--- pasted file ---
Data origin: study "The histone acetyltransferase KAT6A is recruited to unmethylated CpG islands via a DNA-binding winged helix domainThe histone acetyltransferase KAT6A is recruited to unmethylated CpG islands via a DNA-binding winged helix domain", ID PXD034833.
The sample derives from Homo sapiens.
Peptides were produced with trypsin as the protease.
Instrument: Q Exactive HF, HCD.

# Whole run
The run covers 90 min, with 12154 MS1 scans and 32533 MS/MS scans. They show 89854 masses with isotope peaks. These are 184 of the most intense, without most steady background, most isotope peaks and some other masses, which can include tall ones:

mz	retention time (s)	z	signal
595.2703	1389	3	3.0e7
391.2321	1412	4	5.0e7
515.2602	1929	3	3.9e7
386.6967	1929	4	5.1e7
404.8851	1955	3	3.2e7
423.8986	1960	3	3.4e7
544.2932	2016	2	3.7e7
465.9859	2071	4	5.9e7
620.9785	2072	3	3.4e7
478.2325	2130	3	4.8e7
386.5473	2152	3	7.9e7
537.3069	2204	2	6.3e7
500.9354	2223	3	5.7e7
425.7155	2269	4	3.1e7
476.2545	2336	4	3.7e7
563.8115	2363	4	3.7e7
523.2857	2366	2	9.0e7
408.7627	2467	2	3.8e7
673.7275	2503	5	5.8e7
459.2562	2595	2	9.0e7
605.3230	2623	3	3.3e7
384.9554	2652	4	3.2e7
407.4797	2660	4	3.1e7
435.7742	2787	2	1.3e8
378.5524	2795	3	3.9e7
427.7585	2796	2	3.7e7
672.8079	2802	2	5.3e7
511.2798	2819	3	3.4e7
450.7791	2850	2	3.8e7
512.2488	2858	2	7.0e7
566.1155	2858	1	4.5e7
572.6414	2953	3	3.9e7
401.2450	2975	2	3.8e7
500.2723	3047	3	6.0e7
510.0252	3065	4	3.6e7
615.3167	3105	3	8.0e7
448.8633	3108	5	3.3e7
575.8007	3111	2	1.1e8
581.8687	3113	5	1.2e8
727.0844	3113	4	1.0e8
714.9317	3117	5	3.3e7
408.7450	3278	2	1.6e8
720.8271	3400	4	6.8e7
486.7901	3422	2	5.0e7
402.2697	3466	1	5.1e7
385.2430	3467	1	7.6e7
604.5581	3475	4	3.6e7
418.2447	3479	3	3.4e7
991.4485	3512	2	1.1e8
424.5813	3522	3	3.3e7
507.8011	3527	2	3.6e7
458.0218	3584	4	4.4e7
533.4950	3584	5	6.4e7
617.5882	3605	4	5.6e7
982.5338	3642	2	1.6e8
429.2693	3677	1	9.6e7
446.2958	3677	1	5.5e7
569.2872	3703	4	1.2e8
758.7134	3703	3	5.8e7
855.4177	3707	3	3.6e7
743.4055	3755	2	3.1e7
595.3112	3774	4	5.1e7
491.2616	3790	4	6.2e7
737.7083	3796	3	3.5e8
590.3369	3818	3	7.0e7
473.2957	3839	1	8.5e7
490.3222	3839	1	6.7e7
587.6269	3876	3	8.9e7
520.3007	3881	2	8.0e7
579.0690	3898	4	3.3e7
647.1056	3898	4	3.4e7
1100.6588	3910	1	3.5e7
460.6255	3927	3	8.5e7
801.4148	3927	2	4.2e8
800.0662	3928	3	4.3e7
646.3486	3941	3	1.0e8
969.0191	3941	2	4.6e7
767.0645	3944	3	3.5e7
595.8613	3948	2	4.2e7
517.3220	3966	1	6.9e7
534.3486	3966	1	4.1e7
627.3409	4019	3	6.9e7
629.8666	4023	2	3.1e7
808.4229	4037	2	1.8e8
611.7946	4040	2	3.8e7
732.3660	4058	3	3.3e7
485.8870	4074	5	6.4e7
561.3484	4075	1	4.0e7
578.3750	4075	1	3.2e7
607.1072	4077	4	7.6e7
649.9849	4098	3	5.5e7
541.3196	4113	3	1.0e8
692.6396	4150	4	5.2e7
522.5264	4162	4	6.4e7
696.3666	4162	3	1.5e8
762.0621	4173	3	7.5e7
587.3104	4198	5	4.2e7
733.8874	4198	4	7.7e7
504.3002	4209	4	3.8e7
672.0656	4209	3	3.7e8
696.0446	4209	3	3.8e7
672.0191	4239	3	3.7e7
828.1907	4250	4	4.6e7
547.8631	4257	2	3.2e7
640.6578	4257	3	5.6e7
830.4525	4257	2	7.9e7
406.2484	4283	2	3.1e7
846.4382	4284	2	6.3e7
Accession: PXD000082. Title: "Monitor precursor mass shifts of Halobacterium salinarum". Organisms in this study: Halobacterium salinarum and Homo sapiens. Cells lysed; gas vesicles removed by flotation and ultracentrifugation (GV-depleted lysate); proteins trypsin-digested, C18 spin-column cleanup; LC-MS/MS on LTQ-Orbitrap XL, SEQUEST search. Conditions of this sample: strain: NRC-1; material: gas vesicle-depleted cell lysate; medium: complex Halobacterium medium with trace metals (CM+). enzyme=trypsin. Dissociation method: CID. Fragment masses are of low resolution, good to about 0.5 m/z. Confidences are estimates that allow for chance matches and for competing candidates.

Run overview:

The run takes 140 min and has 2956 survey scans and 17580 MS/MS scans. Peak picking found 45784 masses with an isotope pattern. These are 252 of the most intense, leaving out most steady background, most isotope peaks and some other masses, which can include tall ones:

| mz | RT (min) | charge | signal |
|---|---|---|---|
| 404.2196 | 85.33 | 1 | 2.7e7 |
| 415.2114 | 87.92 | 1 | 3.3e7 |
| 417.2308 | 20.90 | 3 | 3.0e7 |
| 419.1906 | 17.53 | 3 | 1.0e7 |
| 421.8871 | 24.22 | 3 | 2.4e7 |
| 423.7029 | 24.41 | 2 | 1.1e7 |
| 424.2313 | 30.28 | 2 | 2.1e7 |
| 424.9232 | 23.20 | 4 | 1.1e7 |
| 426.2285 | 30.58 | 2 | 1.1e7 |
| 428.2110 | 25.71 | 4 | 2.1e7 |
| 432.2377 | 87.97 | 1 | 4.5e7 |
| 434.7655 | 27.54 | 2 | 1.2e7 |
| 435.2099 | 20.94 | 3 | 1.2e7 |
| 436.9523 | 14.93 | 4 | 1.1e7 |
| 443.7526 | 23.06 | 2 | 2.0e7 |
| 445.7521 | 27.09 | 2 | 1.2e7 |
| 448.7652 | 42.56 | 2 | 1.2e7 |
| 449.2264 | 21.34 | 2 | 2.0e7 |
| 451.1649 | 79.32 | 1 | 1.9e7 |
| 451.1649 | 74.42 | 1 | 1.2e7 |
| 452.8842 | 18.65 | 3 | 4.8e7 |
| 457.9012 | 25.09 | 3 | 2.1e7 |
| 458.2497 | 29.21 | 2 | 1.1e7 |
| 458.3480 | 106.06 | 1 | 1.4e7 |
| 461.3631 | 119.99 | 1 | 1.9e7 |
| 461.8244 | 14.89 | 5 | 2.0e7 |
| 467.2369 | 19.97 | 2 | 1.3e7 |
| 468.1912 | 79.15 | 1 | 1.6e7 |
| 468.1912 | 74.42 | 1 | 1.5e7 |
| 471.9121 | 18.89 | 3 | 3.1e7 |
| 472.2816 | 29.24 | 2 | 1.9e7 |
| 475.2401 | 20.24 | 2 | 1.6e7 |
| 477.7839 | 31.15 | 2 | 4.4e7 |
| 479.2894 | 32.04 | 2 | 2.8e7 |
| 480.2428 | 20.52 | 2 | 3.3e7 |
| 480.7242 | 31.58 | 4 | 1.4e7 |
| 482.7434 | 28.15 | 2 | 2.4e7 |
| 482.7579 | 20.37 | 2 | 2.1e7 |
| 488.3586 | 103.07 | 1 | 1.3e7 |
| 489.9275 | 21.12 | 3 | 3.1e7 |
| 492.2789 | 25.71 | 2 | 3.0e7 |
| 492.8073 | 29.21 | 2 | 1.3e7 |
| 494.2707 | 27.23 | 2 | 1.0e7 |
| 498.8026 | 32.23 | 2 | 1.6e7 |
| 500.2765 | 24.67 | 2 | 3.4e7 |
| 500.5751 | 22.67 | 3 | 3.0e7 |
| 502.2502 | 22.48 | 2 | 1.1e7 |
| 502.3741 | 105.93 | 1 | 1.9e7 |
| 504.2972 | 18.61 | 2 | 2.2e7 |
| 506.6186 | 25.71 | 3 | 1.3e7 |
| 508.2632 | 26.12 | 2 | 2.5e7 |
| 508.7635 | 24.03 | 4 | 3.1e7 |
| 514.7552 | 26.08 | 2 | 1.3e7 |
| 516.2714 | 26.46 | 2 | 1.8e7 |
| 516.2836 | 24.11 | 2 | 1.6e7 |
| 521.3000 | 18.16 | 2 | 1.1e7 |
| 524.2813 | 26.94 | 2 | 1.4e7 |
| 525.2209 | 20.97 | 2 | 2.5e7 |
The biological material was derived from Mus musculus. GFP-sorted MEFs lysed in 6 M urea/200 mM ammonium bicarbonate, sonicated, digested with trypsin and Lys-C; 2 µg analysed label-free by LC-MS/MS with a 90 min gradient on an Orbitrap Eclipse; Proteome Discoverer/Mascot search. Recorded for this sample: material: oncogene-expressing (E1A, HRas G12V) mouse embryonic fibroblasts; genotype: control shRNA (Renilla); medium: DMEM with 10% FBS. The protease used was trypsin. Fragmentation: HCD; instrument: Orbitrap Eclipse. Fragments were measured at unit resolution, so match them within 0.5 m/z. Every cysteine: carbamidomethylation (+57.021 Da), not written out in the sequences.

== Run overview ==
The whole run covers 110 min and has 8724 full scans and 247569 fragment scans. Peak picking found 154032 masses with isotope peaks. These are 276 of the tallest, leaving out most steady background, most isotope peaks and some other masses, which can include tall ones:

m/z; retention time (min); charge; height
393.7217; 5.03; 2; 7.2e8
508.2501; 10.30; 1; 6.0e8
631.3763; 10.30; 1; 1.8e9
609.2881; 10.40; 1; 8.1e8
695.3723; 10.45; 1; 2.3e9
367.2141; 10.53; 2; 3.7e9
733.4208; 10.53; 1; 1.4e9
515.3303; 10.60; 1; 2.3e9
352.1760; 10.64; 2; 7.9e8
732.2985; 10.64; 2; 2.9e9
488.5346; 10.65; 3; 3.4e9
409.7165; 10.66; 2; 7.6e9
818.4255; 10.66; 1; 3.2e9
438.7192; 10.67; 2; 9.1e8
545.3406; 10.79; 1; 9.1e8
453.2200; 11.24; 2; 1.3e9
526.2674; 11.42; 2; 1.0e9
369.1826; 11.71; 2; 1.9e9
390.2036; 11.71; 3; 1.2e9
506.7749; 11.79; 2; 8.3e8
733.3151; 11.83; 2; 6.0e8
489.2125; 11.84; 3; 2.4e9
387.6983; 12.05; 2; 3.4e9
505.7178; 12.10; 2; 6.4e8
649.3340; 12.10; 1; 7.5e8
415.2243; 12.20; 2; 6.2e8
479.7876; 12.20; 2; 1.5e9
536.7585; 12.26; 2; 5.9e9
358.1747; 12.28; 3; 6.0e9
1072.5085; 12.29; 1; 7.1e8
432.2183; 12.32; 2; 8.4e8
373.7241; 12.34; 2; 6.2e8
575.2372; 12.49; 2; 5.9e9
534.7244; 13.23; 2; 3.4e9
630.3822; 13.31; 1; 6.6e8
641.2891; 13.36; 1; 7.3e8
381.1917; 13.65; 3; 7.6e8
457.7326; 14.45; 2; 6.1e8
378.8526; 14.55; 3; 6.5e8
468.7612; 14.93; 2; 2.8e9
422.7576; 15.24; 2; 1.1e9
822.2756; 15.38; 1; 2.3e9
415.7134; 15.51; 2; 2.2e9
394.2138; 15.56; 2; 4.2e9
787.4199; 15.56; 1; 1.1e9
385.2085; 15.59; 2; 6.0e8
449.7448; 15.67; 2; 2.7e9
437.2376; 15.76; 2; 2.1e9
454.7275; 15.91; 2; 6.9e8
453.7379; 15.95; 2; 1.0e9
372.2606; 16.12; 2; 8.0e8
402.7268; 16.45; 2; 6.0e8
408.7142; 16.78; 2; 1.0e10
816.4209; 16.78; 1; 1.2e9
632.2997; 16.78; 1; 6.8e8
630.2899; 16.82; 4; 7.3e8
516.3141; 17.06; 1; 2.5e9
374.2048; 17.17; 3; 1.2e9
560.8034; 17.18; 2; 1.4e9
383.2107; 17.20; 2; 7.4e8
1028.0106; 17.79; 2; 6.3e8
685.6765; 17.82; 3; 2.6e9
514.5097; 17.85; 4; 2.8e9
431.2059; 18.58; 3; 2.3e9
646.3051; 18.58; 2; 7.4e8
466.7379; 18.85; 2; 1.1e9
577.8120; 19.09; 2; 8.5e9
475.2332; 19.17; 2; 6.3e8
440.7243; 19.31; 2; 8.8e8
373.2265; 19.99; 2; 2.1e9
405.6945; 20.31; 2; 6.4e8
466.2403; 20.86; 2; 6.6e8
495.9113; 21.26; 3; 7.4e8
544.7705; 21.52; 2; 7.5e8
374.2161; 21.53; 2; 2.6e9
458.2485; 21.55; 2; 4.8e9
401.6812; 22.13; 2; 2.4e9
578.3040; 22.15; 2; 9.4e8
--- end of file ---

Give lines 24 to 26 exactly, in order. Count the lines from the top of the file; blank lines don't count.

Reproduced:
523.2857	2366	2	9.0e7
408.7627	2467	2	3.8e7
673.7275	2503	5	5.8e7